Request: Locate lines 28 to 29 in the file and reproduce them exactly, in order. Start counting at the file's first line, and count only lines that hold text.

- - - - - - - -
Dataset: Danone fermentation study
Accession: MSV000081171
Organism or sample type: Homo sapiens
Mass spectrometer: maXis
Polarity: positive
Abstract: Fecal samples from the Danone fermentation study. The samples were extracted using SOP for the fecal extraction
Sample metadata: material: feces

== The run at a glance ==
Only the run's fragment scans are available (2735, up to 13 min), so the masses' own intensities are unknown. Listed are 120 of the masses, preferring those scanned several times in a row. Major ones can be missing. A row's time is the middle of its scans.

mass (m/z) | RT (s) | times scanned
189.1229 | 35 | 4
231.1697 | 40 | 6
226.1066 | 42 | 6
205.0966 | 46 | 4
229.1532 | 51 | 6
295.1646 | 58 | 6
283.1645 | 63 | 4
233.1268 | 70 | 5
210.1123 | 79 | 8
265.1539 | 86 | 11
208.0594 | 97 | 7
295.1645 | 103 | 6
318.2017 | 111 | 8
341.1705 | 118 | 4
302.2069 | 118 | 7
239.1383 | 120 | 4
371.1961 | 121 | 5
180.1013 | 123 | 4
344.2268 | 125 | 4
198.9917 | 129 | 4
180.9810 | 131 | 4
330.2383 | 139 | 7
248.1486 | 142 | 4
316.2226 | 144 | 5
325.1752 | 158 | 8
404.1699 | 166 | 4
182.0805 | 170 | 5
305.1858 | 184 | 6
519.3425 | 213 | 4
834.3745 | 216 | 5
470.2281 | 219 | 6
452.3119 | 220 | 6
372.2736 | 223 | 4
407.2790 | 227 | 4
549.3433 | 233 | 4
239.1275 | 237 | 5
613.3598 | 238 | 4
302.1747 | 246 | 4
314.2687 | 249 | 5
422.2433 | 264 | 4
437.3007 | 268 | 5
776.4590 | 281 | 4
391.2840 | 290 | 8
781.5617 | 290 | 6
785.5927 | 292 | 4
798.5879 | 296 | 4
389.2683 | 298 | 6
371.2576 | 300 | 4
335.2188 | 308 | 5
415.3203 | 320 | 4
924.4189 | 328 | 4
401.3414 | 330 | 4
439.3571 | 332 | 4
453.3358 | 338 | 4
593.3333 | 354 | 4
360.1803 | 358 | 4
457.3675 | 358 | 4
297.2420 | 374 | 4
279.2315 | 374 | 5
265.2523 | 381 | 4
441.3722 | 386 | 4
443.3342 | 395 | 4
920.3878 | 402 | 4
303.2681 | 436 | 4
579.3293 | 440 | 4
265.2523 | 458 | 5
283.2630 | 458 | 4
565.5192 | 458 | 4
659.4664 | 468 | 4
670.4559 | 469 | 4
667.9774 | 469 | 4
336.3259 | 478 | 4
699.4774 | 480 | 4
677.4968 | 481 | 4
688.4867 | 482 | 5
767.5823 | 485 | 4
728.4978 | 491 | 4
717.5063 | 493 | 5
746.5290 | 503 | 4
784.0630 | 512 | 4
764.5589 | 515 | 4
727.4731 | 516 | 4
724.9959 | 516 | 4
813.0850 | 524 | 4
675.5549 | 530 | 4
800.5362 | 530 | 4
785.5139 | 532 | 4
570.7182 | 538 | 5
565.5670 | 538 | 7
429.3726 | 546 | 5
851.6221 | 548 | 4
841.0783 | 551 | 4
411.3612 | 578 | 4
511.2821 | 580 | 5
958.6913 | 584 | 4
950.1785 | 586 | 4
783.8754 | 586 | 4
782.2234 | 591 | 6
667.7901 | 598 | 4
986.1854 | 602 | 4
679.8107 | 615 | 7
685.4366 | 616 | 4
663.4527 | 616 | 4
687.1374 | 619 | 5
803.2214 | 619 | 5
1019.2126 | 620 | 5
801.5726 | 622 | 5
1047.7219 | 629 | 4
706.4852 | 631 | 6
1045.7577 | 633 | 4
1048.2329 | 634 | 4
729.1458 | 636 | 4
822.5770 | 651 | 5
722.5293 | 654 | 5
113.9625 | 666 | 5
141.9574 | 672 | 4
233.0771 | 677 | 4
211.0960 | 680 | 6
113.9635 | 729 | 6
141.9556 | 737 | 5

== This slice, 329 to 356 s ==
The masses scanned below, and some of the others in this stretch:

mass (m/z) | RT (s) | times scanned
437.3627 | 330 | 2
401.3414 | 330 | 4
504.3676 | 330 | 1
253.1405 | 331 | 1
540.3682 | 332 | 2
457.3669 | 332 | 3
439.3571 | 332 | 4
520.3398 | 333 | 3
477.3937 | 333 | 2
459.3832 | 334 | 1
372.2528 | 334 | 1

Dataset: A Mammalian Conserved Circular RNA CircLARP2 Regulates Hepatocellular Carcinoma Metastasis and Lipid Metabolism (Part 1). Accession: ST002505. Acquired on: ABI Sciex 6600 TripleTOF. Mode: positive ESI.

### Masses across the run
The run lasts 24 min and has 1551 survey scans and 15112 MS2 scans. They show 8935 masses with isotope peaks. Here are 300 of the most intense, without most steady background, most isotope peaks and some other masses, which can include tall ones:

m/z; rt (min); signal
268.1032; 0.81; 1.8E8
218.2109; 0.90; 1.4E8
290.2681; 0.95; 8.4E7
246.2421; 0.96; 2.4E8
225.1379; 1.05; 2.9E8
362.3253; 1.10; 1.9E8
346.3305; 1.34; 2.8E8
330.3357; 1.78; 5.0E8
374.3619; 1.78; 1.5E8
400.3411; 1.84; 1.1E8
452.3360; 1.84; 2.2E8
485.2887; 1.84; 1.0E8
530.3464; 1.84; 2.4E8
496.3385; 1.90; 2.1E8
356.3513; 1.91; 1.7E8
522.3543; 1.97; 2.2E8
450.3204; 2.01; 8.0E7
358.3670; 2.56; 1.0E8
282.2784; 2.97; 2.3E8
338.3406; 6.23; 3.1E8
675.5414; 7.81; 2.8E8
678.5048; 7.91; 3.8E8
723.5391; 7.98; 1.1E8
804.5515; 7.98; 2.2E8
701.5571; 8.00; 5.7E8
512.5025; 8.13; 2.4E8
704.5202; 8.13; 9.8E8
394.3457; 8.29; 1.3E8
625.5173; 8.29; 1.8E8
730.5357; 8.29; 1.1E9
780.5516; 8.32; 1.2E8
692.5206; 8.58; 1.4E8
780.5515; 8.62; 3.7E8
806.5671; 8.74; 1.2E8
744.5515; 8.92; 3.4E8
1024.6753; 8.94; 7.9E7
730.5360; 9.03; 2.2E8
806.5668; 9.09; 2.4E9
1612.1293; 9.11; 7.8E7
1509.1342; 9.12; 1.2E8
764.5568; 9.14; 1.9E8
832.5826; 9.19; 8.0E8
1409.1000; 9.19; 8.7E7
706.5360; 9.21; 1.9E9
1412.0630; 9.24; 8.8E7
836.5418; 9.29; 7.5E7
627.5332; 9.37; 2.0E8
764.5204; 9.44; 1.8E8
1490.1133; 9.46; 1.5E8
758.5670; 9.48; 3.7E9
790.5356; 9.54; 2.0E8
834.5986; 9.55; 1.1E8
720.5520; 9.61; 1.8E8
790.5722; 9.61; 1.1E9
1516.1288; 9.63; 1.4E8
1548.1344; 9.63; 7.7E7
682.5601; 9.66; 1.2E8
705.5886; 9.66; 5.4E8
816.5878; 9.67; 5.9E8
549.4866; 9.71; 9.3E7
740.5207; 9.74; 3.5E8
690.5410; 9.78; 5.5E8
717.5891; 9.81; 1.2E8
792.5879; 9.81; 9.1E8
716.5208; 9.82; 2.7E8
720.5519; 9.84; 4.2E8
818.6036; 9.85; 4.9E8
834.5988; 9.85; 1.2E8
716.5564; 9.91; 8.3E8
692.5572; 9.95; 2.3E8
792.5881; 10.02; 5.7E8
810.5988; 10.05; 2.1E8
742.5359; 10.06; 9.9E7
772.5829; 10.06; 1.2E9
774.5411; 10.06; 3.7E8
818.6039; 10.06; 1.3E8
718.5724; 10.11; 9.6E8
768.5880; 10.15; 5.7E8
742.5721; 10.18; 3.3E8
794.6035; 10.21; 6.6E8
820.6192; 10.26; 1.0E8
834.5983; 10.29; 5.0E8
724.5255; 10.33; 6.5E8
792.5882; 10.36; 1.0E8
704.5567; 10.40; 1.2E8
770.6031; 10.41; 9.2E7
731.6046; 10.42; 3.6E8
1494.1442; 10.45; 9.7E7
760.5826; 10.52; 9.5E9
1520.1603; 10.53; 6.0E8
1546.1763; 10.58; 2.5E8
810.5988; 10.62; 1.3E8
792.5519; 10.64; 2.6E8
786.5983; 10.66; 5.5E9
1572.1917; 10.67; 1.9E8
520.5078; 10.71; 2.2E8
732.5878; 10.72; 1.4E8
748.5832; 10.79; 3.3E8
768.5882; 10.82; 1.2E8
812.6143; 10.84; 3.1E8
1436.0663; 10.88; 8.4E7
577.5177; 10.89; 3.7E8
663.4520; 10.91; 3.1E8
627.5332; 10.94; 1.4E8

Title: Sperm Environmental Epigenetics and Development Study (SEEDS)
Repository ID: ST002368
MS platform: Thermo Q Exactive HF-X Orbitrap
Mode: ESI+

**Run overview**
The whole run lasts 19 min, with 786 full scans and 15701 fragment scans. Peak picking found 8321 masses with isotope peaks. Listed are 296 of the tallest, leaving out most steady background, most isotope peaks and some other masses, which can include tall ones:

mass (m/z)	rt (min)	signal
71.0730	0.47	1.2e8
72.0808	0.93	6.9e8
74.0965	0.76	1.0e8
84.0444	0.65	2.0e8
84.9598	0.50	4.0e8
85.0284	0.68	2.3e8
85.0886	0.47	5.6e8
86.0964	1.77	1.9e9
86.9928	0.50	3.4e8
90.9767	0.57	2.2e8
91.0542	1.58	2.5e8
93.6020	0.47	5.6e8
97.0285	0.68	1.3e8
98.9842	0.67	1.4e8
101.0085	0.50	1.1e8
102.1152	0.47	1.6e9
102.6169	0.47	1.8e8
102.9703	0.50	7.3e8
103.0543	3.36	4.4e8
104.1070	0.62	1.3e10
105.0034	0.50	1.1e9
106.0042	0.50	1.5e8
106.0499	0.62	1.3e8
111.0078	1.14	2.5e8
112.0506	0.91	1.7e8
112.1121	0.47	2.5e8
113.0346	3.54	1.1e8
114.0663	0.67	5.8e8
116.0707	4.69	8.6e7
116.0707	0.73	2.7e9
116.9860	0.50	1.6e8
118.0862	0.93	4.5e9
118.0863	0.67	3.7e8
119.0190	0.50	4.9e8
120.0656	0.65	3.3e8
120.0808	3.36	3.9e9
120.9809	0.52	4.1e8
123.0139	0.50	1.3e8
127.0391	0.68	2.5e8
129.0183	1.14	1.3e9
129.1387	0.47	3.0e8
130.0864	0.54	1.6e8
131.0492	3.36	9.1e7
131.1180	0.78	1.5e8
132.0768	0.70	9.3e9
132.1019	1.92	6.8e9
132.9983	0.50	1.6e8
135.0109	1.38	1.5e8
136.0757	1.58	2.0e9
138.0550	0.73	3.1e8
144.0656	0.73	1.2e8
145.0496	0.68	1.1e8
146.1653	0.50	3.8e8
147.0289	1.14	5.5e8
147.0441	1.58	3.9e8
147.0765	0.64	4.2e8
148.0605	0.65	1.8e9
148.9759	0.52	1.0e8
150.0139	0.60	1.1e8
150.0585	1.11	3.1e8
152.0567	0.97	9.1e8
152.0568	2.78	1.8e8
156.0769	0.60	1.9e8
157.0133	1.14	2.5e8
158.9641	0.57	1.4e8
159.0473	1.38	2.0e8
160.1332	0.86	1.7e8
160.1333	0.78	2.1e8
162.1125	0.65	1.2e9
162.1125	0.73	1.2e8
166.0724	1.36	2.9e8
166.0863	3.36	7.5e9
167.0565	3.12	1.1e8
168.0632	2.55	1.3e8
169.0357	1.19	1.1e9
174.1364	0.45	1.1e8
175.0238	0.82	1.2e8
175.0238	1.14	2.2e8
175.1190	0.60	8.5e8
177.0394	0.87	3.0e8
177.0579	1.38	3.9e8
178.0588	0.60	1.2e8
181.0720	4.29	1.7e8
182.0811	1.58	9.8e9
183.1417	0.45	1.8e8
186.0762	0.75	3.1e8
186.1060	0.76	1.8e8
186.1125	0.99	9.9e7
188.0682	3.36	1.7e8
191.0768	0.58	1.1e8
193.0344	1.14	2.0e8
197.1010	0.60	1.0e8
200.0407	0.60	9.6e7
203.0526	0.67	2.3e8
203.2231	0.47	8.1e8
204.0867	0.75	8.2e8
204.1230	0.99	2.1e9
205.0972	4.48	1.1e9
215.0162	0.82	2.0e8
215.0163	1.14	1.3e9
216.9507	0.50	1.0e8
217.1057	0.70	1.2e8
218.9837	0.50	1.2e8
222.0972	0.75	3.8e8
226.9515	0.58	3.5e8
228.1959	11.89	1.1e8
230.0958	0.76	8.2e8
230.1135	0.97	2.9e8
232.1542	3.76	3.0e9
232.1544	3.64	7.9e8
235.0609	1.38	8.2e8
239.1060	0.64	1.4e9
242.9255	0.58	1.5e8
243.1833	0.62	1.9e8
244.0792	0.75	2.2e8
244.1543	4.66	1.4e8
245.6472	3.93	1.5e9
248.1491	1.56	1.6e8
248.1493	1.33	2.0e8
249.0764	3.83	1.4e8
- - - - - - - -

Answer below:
180.1013 | 123 | 4
344.2268 | 125 | 4